Stocks sold off for a second-straight session as investors braced the arrival of Hurricane Rita, which the National Hurricane Center raised to a Category 4 storm (Category 5 is highest on Saffir Simpson scale) earlier this morning.
Volumes at both the NYSE and NASDAQ were heavy and at today's closing values, both the NYSE's and NASDAQ's more intermediate 10-day NH/NL ratios fell into a column of "O" as both shorter-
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Traders appeared more watchful of higher energy prices and Rita's track as it moved across the Gulf of Mexico, than a positive earnings release from Federal Express (FDX) $83.15 +7.98%, where despite a 51% increase in fuel prices versus a year ago, the air/ground shipper said demand remained strong, even after Hurricane Katrina's recent carnage to portions of Louisiana and Mississippi. The company reported Q1 profits of $339 million, or $1.10 per share, which was up from $330 million, or $1.08 per share in the year-ago quarter. Excluding a one-time charge from changing its lease accounting, earnings would have been $1.25, which was comparable to consensus estimates of $1.17 per share. Q1 revenue (ending Aug. 31) came in at $7.71 billion, up 10% from the $6.98 billion last year. Consensus was for $7.58 billion. The company noted that operating expenses jumped 11% to $7.12 billion, with fuel costs surging 51% to $728 million from $428 million a year ago.
A day after the FOMC raised its target on fed funds by 25 basis points to 3.75%, a defensive trade in Treasuries was found. Despite the FOMC's actions yesterday, a strong bid had the shorter-dated 5-year yield ($FVX.X) dropping 4.3 basis points to close at 3.993%, just 25 basis points above the current fed funds rate!
The S&P Banks Index (BIX.X) 339.13 -1.63% traded a 52-week low as a tightening fed combined with a bid for the longer-dated 30-year bond had its yield ($TYX.X) down 4.9 basis points to 4.458%. If looking to "pick a low" in the banks, today was not the day to try and do it.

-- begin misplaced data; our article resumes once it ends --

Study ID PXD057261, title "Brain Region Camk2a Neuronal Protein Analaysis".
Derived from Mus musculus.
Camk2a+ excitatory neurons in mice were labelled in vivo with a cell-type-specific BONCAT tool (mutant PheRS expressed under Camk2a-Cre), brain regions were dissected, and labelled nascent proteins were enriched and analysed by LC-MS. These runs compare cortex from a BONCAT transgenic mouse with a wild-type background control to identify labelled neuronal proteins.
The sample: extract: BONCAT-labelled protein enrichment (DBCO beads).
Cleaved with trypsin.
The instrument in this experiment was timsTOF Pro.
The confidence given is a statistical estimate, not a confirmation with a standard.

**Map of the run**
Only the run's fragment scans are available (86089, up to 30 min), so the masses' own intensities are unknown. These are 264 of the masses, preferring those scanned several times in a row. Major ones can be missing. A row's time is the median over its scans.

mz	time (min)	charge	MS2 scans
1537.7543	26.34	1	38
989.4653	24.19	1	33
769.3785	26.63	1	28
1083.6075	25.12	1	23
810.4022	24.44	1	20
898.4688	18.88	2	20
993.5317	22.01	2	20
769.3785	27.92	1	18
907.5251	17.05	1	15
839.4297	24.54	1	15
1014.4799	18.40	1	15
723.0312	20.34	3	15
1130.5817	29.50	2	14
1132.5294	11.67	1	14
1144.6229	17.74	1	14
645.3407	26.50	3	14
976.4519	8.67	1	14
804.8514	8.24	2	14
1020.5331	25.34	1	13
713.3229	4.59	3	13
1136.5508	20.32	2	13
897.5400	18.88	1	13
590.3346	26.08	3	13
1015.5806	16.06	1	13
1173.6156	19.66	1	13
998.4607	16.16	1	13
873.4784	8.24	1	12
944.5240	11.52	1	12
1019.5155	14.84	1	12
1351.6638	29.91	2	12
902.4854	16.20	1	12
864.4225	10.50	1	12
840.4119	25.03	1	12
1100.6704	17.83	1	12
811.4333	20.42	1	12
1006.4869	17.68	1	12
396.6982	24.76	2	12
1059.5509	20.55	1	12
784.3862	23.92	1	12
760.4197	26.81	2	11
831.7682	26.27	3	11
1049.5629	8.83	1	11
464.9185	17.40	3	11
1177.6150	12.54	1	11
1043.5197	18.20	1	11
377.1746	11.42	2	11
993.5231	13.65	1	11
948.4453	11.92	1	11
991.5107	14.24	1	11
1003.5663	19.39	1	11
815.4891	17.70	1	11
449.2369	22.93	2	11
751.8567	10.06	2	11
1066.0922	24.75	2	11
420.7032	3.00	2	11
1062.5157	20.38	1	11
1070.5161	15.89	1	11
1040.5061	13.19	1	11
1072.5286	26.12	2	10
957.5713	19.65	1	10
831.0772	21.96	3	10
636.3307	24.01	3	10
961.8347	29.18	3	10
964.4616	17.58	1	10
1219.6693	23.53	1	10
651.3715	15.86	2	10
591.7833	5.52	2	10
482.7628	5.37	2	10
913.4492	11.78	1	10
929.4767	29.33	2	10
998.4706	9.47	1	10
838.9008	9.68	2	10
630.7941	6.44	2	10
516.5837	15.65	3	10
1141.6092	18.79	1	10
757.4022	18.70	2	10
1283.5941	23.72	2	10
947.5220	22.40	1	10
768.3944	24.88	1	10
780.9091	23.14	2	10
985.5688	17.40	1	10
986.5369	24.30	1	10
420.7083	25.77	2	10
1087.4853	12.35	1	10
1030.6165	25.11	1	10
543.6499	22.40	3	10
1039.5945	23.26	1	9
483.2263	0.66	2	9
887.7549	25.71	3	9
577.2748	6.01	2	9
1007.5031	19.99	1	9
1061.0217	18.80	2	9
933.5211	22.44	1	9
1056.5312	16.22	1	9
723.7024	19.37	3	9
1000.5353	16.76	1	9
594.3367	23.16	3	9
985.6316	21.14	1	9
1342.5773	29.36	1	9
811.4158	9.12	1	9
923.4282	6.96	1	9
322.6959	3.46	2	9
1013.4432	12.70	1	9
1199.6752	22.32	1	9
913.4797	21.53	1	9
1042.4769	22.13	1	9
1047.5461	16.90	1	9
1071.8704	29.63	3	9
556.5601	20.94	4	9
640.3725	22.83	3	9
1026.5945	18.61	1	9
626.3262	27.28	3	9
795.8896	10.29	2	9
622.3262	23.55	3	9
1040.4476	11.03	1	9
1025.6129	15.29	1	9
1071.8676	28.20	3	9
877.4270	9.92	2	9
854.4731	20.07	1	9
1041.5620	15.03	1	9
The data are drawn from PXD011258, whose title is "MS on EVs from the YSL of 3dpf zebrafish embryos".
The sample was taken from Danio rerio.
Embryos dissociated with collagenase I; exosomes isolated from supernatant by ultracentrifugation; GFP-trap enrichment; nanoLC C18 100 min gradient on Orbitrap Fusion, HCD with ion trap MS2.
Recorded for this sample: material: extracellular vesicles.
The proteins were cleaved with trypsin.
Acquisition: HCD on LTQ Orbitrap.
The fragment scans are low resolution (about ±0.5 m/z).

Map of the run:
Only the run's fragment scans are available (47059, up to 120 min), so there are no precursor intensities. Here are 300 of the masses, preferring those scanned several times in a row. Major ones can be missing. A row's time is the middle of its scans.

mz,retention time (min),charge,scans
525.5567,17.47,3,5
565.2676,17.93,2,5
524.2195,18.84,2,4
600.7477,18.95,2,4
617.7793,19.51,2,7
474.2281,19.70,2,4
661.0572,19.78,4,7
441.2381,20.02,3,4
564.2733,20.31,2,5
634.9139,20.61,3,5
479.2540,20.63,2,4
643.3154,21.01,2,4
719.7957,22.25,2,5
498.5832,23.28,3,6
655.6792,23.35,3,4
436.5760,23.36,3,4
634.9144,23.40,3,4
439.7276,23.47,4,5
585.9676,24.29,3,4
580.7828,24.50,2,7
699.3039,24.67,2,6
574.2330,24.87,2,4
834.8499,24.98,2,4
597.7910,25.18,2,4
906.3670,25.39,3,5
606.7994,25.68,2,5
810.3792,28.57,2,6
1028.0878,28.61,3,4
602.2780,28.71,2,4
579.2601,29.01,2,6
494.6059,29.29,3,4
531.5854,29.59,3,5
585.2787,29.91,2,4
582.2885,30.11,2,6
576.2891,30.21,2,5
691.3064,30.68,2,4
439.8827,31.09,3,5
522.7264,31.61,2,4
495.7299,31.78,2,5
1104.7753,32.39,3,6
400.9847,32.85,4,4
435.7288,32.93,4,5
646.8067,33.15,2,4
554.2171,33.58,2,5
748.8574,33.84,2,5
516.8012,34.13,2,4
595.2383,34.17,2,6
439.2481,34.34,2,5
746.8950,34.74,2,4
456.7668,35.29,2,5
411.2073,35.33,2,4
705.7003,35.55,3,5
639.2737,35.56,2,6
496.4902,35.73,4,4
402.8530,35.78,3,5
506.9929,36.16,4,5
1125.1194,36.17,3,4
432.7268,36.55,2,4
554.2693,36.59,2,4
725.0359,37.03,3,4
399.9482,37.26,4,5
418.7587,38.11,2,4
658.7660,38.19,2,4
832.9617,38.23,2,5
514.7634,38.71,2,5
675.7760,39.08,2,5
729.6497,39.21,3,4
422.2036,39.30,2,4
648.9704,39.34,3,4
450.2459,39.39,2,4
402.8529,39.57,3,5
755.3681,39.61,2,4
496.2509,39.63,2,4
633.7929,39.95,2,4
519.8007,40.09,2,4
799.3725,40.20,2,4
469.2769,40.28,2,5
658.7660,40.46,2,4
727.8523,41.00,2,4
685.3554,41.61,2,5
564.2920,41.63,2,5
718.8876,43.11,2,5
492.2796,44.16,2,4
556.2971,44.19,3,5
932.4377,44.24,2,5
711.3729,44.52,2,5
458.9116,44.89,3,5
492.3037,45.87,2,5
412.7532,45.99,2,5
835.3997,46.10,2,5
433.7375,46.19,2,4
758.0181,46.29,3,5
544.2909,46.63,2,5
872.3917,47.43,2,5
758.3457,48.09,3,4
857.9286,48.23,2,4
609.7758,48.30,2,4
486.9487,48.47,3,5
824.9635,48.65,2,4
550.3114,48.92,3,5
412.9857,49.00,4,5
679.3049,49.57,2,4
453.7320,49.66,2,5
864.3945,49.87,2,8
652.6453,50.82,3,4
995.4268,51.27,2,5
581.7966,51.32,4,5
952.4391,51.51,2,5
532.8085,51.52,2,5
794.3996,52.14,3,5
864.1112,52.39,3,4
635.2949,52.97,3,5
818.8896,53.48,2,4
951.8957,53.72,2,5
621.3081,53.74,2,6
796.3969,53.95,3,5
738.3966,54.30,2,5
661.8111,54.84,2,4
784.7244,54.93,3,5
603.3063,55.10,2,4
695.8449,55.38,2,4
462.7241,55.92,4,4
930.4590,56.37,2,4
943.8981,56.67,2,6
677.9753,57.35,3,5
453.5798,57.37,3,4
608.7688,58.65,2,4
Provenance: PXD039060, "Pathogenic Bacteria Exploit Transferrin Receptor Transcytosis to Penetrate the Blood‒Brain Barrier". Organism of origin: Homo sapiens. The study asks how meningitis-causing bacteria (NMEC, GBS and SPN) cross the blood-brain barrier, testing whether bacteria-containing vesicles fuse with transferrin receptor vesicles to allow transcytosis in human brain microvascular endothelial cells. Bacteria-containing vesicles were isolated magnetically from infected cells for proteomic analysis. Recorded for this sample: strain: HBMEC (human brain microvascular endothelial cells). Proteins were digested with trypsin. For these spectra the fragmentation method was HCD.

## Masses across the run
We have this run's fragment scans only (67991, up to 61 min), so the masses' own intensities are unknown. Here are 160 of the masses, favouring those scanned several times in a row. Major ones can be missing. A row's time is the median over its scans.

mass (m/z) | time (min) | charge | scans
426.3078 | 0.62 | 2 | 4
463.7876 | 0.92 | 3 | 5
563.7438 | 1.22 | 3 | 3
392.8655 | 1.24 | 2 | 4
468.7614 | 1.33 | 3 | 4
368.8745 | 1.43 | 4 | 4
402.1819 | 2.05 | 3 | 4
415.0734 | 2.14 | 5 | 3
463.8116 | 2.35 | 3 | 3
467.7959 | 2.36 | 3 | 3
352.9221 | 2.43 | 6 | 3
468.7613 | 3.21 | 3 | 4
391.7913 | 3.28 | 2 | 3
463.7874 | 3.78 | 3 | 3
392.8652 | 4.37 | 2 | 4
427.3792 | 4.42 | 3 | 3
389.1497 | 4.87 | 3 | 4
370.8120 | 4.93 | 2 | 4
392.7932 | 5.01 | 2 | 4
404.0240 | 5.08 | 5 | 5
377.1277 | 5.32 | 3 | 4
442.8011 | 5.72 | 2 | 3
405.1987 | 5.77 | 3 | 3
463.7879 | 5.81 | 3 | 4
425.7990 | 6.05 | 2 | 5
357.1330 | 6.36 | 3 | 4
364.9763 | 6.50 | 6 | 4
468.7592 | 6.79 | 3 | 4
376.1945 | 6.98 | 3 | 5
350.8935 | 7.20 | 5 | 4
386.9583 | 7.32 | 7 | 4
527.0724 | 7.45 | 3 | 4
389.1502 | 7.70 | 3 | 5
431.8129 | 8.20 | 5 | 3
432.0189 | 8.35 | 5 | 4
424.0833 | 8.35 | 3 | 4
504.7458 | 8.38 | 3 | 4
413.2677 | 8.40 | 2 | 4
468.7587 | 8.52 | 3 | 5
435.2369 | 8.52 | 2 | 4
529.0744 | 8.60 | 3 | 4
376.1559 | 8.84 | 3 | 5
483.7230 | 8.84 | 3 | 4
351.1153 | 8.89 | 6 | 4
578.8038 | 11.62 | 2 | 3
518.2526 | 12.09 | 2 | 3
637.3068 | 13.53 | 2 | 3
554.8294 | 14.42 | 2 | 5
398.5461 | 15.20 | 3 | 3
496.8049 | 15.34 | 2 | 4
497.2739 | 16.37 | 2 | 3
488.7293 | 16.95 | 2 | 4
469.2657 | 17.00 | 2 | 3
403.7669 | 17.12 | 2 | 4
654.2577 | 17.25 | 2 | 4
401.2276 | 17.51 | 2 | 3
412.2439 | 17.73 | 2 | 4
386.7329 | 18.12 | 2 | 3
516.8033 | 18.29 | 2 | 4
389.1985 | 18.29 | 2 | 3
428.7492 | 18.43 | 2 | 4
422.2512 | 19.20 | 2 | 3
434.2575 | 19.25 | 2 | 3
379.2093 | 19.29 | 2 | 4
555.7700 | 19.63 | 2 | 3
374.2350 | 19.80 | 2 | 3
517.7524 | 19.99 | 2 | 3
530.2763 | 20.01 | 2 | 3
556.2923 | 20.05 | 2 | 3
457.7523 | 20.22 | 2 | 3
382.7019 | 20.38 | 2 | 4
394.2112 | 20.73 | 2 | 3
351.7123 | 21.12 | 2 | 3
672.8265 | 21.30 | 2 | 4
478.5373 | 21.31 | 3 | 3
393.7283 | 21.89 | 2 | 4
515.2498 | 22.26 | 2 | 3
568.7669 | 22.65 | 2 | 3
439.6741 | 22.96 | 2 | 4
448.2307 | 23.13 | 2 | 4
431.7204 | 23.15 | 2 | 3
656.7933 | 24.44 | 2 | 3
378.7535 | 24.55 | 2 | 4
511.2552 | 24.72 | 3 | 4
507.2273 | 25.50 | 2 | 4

Did the market "expect" the Fed to not raise rates on Wednesday, as reported by the Wall Street Journal? Fed fund futures contracts, as well as the banking sectors certainly didn't show any type of "expectation" for the FOMC to not raise 25 basis points.
Did Mr. Greenspan raise rates to avoid any type of "future blame?" Or was Mr. Greenspan and company (excluding Mr. Olson who voted against the 25 bp rate hike) trying to show some fiscal responsibility?
In Saturday's Market Monitor at OptionInvestor.com, I made some comments regarding fiscal policy where last week, President Bush outlined his plan for taxpayer's dollars to help fund some rebuilding of areas stricken by Hurricane Katrina.
My commentary wasn't to be considered "politician bashing," but perhaps lay some groundwork to what now faces President Bush, U.S. taxpayers, and yes.... the FOMC.
In brief, though President Bush draws on the entrepreneurial spirit of this great nation, to let the world know that New Orleans will rebuild, it will be the taxpayer that helps provide incentive to entrepreneurs. My point of contention with President Bush was that entrepreneurs usually don't need any type of incentive, if future risk/reward is favorable.
I will try and support my thoughts of how the MARKET might have taken President Bush's comments as a "negative."
For those that don't have access to my little "tirade" on Saturday, I disclosed that I have donated money to causes that should help human/animal relief efforts in Louisiana/Mississippi. I also voted for President Bush in the last two elections.
But from a "free market" perspective, should an incentive to business (tax breaks, outright funding) be given to rebuild business. If so, then precedence has been set.
Now market participants await the approach of Hurricane Rita as it tracks toward Houston, TX, where experts currently predict the storm to reach landfall Saturday morning.
U.S. Market Watch - 09/21/05 Close
Last week I profiled a bullish "option expiration manipulation" trade for Bank of America (BAC) $42.26 -1.72%, which was profitable and exceeded even my bullish expectations for the trade. The stock closes at a new 52-week low today, giving me some confirmation that Friday's gains were highly expiration manipulated, and not necessarily a market run with thought that the Fed would leave rates unchanged on Wednesday.